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May 7, 2020

For the 50th anniversary of Earth Day, management consultancy Kearney conducted a survey of consumer attitudes toward sustainability and environmental impact twice, once on March 6 and again on April 10, to see if COVID-19 had changed their sentiment.

Greg Portell, lead partner in in Kearney’s global consumer practice, summed up the results:

“In the middle of a pandemic we see consumers telling us—loudly and clearly—that it’s not enough to cut a check to an environmental organization or have some polished messaging in the annual report. What’s important here is executing against those lofty positions in the form of very tactical solutions consumers will perceive as authentic during and after COVID-19. Consumers demand a lot more out of the companies they support.”

Corey Chafin, a principle in Kearney’s global consumer practice, further acknowledged the change in consumer behavior from COVID-19:

“This year we see consumers expressing a more direct link between their health and the health of the planet. This tells us consumers’ pro-environmental sentiments are more than idealistic assertions. When it comes to the environment, consumers mean business.”

According to the survey, 78% of consumers believe companies could do more to help them make decisions that improve environmental outcomes and 65% of consumers expect companies to clearly explain environmental benefits on product labels and websites.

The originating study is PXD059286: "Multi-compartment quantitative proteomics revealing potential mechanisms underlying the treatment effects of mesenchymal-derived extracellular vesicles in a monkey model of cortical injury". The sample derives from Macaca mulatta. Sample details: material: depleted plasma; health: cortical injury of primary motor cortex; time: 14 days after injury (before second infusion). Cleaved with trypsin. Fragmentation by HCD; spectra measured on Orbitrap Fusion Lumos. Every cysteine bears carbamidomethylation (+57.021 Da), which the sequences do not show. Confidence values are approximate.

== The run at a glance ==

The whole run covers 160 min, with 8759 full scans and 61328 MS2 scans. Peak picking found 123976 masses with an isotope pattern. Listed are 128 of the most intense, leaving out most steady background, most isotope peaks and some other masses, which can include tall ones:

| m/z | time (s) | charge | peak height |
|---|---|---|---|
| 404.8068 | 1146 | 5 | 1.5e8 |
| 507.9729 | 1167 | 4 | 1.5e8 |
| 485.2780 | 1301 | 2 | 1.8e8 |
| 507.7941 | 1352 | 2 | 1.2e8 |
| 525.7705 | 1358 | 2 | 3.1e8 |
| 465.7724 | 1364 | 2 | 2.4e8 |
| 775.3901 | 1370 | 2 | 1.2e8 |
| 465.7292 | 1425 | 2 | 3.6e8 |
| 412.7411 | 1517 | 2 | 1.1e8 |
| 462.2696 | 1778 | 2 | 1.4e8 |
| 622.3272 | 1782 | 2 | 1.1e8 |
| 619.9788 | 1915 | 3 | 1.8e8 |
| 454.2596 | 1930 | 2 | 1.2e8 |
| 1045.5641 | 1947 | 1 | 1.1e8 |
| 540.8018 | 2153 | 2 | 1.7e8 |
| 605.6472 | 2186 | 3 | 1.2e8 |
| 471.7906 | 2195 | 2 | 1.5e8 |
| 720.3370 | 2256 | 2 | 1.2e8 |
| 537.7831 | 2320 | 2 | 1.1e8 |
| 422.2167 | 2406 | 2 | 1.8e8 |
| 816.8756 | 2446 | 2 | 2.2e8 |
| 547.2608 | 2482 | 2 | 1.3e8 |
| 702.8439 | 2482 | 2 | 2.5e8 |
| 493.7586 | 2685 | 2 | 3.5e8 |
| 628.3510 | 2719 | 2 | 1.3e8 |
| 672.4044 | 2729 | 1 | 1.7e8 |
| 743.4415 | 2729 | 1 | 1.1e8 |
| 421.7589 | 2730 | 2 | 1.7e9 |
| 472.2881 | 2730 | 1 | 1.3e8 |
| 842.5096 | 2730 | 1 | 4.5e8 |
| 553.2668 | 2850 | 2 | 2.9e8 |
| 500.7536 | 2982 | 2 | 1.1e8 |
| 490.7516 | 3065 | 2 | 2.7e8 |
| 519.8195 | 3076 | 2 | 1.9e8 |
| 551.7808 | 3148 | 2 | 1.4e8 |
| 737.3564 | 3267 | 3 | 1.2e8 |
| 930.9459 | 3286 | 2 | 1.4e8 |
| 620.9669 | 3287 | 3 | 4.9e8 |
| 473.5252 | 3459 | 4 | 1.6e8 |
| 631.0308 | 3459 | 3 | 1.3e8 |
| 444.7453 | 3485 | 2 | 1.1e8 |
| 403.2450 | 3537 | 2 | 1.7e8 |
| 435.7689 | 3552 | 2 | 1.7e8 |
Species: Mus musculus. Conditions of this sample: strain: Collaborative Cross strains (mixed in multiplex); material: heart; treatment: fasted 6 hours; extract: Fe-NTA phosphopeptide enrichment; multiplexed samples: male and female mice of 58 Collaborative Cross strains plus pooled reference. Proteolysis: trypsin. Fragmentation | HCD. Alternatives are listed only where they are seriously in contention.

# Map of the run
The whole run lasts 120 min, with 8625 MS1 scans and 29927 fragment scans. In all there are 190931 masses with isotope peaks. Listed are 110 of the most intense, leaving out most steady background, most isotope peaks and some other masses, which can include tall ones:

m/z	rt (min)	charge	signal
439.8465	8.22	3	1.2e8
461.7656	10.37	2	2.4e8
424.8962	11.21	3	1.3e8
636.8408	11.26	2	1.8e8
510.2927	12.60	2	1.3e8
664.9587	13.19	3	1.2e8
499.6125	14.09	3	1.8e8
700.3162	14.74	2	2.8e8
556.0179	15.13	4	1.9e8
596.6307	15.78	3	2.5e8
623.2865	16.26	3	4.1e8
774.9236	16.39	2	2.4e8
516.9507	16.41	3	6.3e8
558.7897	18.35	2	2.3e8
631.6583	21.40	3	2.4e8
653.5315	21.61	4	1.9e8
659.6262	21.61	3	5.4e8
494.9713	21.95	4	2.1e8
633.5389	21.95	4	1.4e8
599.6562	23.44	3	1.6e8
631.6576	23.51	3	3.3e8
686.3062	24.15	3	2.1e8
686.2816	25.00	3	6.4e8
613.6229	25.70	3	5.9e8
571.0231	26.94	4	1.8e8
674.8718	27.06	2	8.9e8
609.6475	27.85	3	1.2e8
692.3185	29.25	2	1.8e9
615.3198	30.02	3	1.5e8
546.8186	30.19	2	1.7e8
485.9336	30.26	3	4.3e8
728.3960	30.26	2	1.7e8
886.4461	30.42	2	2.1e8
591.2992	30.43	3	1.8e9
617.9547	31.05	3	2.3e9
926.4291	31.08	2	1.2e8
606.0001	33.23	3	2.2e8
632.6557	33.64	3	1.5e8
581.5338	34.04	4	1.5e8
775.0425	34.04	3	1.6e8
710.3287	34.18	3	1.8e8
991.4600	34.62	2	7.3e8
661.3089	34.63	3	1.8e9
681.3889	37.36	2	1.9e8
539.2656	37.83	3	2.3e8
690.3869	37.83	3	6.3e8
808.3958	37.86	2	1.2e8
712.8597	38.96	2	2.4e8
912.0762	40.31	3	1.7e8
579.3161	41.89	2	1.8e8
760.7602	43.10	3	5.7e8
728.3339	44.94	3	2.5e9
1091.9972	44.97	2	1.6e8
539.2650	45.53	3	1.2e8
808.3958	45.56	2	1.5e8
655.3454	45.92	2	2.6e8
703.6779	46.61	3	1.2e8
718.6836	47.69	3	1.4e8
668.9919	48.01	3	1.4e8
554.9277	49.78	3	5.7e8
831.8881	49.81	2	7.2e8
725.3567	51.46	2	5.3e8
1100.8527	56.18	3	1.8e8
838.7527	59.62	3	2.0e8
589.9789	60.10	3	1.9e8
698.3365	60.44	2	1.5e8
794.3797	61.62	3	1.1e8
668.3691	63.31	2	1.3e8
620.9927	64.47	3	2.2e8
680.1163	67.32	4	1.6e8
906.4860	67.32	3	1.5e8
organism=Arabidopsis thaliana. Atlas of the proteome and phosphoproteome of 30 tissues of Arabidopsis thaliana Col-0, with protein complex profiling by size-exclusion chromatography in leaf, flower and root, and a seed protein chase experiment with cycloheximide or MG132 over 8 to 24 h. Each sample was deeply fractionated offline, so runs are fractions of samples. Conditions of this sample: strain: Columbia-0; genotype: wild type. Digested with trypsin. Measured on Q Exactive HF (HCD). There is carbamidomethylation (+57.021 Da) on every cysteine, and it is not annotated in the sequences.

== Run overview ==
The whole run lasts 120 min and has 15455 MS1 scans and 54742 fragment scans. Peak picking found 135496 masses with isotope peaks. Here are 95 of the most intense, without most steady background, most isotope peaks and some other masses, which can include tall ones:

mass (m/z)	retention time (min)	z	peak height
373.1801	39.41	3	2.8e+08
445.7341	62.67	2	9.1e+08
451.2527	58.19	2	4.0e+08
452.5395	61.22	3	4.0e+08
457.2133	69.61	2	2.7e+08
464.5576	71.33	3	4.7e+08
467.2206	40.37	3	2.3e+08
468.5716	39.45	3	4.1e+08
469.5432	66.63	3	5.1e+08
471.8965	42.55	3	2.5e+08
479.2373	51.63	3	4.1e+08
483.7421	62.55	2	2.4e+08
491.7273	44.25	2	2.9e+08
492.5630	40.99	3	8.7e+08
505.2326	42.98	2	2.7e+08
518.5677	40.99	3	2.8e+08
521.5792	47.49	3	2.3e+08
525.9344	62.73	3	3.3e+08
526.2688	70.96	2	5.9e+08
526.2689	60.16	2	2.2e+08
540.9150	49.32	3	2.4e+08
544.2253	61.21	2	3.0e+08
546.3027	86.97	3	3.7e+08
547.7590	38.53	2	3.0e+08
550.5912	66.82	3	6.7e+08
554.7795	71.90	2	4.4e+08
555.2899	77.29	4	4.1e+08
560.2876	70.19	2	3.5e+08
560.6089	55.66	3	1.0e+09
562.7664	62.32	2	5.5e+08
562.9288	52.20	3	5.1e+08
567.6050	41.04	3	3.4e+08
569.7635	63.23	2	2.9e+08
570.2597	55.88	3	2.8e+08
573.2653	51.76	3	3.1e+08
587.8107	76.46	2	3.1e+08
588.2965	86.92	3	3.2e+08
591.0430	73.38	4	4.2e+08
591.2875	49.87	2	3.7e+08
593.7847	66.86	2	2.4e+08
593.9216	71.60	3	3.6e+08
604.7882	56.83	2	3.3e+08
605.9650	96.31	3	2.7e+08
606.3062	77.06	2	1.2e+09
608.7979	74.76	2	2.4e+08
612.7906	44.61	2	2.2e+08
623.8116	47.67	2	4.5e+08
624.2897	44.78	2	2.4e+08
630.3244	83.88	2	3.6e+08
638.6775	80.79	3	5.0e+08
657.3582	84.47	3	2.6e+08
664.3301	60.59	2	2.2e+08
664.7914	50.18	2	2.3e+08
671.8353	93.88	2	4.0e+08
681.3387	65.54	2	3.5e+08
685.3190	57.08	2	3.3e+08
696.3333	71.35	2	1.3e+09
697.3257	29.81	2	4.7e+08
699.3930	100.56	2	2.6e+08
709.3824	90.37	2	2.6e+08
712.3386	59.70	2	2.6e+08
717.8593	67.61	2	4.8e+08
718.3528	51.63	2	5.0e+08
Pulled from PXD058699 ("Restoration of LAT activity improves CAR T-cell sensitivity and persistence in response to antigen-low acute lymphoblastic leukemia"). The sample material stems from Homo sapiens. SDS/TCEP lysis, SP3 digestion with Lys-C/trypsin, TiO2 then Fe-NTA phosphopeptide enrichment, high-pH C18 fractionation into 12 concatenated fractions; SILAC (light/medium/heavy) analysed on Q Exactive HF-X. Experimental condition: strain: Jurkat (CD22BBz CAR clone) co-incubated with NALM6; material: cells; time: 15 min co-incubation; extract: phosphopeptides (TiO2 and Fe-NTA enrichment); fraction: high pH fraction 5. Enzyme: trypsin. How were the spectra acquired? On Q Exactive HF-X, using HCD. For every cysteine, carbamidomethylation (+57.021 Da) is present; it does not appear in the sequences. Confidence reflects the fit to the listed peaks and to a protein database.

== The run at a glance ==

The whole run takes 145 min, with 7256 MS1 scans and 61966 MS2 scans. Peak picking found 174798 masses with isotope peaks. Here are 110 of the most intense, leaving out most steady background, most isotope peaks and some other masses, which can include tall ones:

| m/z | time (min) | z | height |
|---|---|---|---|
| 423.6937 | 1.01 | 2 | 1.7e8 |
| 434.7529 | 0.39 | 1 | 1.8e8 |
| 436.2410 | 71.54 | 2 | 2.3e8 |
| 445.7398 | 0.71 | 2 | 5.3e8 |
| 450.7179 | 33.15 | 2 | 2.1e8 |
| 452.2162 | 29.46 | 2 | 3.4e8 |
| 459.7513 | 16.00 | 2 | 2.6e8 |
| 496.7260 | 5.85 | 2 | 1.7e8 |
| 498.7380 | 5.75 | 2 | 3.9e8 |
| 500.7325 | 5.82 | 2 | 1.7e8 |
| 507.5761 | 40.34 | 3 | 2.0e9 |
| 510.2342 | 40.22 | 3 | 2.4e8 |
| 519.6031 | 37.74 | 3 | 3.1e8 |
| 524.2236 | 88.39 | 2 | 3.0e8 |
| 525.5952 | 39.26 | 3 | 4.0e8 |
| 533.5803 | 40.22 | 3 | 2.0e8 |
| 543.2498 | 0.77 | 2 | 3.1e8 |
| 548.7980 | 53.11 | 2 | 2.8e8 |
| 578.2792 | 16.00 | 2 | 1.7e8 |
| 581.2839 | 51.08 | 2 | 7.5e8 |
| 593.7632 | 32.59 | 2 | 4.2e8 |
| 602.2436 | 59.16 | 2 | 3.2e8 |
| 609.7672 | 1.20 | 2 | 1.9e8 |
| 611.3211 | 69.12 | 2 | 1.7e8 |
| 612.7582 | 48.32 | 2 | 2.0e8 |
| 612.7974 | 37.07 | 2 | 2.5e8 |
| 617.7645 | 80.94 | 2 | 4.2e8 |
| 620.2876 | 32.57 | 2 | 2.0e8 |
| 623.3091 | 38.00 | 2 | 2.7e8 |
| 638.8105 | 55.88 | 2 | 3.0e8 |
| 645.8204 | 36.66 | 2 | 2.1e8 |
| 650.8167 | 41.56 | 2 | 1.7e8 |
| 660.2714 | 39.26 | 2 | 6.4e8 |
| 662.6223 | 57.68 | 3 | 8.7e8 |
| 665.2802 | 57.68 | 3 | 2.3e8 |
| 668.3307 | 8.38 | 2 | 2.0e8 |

Retailers heeding the call

Recent media coverage exemplifies the trends driving green-focused customers. They include coverage of the circular economy (where a brand takes responsibility for its products from sourcing through disposal and reuse) to the positive environmental impacts of the pandemic (such as  when nature taking over in Mumbai, India thousands of flamingos began congregating in desolate urban spaces, to unprecedented declines in air pollution in major global cities).

Some retailers at the vanguard have supported ethical and sustainable consumerism from the start:

  • REI: Every year, REI publishes a stewardship report to highlight their commitment to sustainability with initiatives that include extending the lifespan of their products by selling used gear and rentals, rewilding urban areas by transforming them into areas for outdoor recreation and establishing sustainability standards for all products and brands so customers can search for products based on sustainability.
  • Patagonia: The outdoor and adventure-wear brand, Patagonia, boldly states their commitment to protecting the earth on their home page- “We’re in business to save our home planet. We aim to use the resources we have—our voice, our business, and our community—to do something about our climate crisis.” Patagonia’s self-imposed Earth tax, 1% for the planet, provides environmental nonprofits with funding to protect the earth. The company develops sustainable products that use cotton certified by the Global Organic Textile Standard (GOTS) and materials made from recycled fabrics. In addition, Patagonia creates quality products to last and offers a repair and reuse program. Because of these and other initiatives, Patagonia rates high on  ‘Good on You’ , a world-leading source of trusted brand ratings and guides on ethical, sustainable fashion.
  • Pact: Pact’s home page headline, ‘Earths Favorite Clothing’, prominently highlights their commitment to the environment. All their products are made from certified organic cotton in Fair Trade factories. Pact encourages shoppers to think about the impact of their purchases and they make that easier by offering transparency from how their products are made with no chemicals, harsh dyes or pesticide to working with Fair Trade factories that treat workers well.